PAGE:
England Lionesses fans want nickname changed to ‘Lions’

Lionesses fans have criticized calls to rename the team the Lions over allegations that the name is sexist, arguing that the Lionesses are harder workers than their male counterparts. This includes Culture Secretary Nadine Dorries.

Sarina Wiegman’s side qualified for Sunday’s Euro 2022 Championship final at Wembley, but it seems not all fans are happy with the way the team is portrayed in media accounts of their impressive performance.

The controversy began on Wednesday morning (July 27) during a discussion on BBC Radio 4’s Woman’s Hour program when a listener questioned the use of the nickname ‘Lionesses’.

The listener’s remarks drew criticism from politicians and social media users.

Nadine Dorries, the culture secretary, called the idea of ​​renaming the Lionesses “nonsense” in an interview with LBC this morning.

“No one”, she launched to Nick Ferrari. Absurdity. They are our lionesses, and I love everything that word sums up.

In her statement, she claimed that after spending a year in Africa, she was aware that “lions are the lazy ones, who stay in the sun all day.”

The lionesses take care of the cubs and all the pride, Ms Dorries continued. They don’t just go out and bring the food.

Therefore, I’m proud to call them lionesses and I actually think they should be called lionesses.

“Call them lions? Sorry, but that’s not gonna happen, at least not to me.

The word “encapsulates so many powerful, positive and good things,” she continued.

Why would some people try to denigrate something so fantastic and positive about women’s football in such a way?

Sunday evening, “the girls go to Wembley”.

Why would anyone, including the media, want to start criticizing such a great event and a team of women who performed so well?

“We should all be proud of them, proud of the lionesses title and name and celebrate it,” she said in closing.

Not everyone who objected to the suggestion was as outspoken as Nadine Dorries.

Anita Asante, a former footballer, defended the nickname on the BBC show and even laughed when Barnett suggested changing it to Lions.

The defender, who has 71 caps, claimed it was “one of those things” and that “we breed everything, don’t we?”

Fair enough, Asante said, “it’s been a fantastic branding tool for the national team and a method for fans to identify and connect with this group of players.”

This morning Piers Morgan was a bit more direct in his criticism of the ‘gender deranged woke wasters’ who want the England women’s football team nickname changed from Lioness to Lionesses.

The attempt to avoid being sexist by referring to England’s Outstanding Football Lionesses as ‘Lions’ is the most pitiful virtue signaling campaign ever, and the bar for this accolade was astronomically high , he said on Twitter.

Just put a plug in it, you wretched, deranged kind wasters of revival.

In the meantime, the public hastened to participate in the discussion.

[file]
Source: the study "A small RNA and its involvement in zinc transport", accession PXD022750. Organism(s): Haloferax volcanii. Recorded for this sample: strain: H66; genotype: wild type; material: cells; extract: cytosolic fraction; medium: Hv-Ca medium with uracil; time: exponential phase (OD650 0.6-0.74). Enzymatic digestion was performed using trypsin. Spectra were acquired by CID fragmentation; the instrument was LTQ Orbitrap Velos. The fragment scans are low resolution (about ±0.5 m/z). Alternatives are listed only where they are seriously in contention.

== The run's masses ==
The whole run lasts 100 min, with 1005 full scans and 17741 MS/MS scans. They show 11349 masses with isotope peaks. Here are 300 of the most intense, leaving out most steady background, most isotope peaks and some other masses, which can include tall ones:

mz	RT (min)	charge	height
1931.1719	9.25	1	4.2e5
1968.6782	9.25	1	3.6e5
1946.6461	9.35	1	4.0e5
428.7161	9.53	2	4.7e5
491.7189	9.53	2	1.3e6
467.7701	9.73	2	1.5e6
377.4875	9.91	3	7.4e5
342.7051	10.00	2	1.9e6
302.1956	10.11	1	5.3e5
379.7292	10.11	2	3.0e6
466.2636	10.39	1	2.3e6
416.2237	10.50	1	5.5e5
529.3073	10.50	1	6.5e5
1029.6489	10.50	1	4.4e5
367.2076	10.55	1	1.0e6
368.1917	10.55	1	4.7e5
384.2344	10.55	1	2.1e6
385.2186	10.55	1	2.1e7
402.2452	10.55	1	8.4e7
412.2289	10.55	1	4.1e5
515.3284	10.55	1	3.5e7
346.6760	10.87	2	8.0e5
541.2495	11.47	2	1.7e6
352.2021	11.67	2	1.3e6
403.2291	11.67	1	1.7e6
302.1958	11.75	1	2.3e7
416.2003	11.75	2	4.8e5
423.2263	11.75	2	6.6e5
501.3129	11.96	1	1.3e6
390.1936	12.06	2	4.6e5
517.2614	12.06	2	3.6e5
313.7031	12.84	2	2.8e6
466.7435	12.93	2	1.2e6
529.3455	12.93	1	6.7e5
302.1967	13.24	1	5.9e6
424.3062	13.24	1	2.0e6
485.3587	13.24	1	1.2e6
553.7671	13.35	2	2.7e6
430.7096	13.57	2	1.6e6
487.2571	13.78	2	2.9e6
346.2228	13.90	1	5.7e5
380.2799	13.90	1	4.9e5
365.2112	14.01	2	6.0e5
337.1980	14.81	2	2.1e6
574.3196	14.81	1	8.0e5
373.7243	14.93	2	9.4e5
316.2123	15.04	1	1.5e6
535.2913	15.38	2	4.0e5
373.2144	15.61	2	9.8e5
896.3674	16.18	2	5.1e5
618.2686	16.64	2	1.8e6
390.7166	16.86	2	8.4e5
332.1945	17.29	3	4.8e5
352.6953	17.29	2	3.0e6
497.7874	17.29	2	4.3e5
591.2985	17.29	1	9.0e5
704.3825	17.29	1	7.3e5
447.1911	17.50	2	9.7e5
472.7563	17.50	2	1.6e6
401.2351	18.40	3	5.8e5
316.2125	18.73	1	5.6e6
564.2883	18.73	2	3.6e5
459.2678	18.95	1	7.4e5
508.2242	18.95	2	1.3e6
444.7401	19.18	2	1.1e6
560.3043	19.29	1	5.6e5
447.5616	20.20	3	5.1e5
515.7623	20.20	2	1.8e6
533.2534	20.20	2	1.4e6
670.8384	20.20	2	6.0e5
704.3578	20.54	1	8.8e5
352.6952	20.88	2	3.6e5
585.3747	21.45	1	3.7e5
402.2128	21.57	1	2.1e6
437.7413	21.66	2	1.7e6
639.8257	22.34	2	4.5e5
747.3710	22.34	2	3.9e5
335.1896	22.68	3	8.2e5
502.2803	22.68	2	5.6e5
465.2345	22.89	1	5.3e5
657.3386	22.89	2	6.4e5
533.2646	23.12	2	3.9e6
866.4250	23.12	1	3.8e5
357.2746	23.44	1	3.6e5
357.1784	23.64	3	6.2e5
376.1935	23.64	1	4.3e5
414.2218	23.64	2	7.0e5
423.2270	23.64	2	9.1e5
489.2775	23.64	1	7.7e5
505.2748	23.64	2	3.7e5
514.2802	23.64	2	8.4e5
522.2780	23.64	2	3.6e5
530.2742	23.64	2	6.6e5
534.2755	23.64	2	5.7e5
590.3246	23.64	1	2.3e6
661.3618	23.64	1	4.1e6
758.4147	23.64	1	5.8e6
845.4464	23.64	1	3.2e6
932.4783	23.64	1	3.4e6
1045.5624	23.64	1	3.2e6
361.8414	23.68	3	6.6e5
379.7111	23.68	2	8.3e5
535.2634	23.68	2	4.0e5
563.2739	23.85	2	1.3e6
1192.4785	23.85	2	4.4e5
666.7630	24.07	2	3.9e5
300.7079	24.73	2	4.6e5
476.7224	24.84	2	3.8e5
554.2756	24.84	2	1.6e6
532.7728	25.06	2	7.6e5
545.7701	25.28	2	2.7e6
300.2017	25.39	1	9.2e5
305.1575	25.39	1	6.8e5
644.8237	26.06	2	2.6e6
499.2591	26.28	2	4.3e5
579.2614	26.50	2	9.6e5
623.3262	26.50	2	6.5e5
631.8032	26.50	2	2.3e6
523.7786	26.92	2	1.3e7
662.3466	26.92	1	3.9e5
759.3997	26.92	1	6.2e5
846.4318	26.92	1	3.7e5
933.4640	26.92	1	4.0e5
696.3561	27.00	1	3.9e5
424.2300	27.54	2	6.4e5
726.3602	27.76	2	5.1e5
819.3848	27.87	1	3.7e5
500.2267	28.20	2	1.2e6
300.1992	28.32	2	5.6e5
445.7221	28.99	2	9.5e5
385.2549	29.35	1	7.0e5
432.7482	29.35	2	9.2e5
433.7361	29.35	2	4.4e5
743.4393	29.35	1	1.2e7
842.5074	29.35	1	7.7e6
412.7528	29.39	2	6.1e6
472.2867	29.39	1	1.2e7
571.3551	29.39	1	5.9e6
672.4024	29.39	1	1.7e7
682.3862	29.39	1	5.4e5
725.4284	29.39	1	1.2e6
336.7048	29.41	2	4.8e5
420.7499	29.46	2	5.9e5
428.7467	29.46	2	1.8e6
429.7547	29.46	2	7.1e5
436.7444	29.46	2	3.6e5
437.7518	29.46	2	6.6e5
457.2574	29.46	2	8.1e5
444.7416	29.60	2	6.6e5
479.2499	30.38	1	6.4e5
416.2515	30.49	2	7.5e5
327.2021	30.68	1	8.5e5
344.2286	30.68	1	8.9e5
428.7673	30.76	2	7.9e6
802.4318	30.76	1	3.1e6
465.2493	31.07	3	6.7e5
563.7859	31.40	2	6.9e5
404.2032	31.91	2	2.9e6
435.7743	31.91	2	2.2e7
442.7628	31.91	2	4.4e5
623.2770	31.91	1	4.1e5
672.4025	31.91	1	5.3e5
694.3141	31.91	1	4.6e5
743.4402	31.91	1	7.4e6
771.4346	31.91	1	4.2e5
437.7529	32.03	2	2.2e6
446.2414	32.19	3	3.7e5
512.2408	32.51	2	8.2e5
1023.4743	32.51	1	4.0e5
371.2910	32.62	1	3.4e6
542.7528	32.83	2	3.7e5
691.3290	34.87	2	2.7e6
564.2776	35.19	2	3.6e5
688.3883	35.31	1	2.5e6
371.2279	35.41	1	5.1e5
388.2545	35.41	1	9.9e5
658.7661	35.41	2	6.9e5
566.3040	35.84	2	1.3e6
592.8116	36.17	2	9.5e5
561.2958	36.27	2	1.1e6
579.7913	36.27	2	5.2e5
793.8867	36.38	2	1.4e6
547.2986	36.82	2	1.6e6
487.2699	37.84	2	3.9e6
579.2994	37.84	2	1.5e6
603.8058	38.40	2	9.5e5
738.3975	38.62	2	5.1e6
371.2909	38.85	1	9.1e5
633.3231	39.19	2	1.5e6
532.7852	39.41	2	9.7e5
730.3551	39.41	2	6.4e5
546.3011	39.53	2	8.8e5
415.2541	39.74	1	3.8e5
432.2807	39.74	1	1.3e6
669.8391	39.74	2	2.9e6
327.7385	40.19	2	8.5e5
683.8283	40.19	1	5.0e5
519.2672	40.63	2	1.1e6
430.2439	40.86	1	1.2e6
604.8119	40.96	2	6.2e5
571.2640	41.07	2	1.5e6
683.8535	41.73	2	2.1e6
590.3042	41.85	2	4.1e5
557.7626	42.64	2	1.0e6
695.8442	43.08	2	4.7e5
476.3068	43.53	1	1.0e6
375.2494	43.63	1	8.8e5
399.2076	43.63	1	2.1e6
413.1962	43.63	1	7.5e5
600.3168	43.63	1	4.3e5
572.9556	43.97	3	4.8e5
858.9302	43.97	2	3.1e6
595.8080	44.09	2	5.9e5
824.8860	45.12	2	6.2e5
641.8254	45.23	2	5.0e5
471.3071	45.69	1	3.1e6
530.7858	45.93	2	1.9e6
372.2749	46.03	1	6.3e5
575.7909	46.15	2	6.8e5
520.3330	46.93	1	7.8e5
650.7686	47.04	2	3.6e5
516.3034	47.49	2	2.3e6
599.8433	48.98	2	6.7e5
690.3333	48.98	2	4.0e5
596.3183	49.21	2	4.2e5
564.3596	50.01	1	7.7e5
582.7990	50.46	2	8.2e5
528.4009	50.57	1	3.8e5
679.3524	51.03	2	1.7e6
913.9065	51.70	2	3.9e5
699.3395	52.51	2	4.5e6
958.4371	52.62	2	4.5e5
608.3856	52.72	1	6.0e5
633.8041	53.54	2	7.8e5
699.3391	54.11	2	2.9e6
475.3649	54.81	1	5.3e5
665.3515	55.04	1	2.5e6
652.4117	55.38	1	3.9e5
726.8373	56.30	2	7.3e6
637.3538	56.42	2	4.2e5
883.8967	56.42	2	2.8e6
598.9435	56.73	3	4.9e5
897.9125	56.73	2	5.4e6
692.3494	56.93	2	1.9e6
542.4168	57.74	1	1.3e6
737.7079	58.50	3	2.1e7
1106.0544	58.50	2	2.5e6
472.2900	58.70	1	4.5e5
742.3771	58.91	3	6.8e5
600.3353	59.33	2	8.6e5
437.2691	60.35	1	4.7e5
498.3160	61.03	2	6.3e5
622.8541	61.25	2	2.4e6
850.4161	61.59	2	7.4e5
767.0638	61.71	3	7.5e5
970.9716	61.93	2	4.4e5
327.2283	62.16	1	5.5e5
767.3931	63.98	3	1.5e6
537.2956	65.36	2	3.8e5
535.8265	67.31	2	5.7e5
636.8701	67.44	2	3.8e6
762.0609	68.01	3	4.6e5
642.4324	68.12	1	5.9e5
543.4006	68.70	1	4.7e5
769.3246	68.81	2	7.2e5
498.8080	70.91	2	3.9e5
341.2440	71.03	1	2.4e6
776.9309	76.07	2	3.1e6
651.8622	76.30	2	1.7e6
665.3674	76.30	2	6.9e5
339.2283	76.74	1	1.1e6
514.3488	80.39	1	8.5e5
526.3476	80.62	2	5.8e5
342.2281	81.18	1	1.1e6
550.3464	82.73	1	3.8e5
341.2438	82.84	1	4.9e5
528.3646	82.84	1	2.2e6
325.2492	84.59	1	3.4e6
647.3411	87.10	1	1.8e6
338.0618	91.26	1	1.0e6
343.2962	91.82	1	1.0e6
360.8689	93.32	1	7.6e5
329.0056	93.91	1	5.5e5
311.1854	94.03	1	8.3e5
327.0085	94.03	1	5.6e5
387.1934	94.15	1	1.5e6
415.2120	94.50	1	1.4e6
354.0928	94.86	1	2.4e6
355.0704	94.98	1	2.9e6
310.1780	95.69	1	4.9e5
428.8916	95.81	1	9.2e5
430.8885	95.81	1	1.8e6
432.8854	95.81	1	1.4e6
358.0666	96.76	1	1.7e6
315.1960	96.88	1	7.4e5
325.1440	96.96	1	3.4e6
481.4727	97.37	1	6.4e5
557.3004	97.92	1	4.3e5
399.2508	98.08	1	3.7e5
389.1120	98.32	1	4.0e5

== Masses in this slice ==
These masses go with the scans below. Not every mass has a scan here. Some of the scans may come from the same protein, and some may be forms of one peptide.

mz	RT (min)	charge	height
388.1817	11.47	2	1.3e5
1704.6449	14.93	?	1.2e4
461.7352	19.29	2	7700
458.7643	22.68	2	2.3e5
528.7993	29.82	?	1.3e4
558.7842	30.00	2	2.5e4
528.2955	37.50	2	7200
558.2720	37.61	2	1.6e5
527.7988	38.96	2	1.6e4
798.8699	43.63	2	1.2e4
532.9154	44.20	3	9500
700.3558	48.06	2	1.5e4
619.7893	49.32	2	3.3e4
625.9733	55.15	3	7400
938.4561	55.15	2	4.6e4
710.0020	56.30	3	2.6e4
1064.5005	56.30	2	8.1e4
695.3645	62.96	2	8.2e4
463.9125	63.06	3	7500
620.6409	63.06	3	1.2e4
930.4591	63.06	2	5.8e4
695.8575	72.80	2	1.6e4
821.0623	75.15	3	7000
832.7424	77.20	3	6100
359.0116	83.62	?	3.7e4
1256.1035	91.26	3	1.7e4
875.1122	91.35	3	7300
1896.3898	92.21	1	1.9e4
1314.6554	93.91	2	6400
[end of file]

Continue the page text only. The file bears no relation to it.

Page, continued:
As the Lionesses played in the semi-finals, someone tweeted, “Instead of calling the female team Lionesses can they be the Lionesses and the male team be the Kittens?”

Another remarked this morning: “Don’t lionesses” do all the work, including hunting, raising children and cubs? Spend time in the sun!

Others noted that there is already a rugby team in the UK called the Lions: “No, these titles are awarded to real guys and not prime-donnas, the British Lions Rugby Team!” Leave the ladies lionesses alone because they live up to their name!

And as yesterday’s episode of Women’s Hour aired, Coronation Street star Dame Maureen Lipman sent a letter in response to the contentious discussion.

The 76-year-old actress clarified her reservations by stating that “the Lions are a men’s rugby team” and insisting on the good associations associated with a “pride of lionesses”.

The England men’s football team is known as the Three Lions, while the British and Irish Lions are an international rugby union team.

After applauding the players for their “magnificent collaboration, their clean, fresh and beautiful football, their wonderful flair and their workload” the night before, Dame Maureen continued.

Dazzling cheetahs, forget the lions, she said. I am very happy.

One of the most-watched TV events of the year was the Lionesses’ 4-0 semi-final victory over Sweden on Tuesday night, which drew 9.3 million viewers and an additional 2 million streaming viewers on BBC apps.

As England cruised into the final with ease, Beth Mead, Lucy Bronze, Alessia Russo and Fran Kirby all hit the back of the net.

They will face eight-time champions Germany on Sunday in front of a full house at Wembley, which could set a new record for the number of spectators for a match in a European Championship, men’s or women’s.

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Charles P. Patton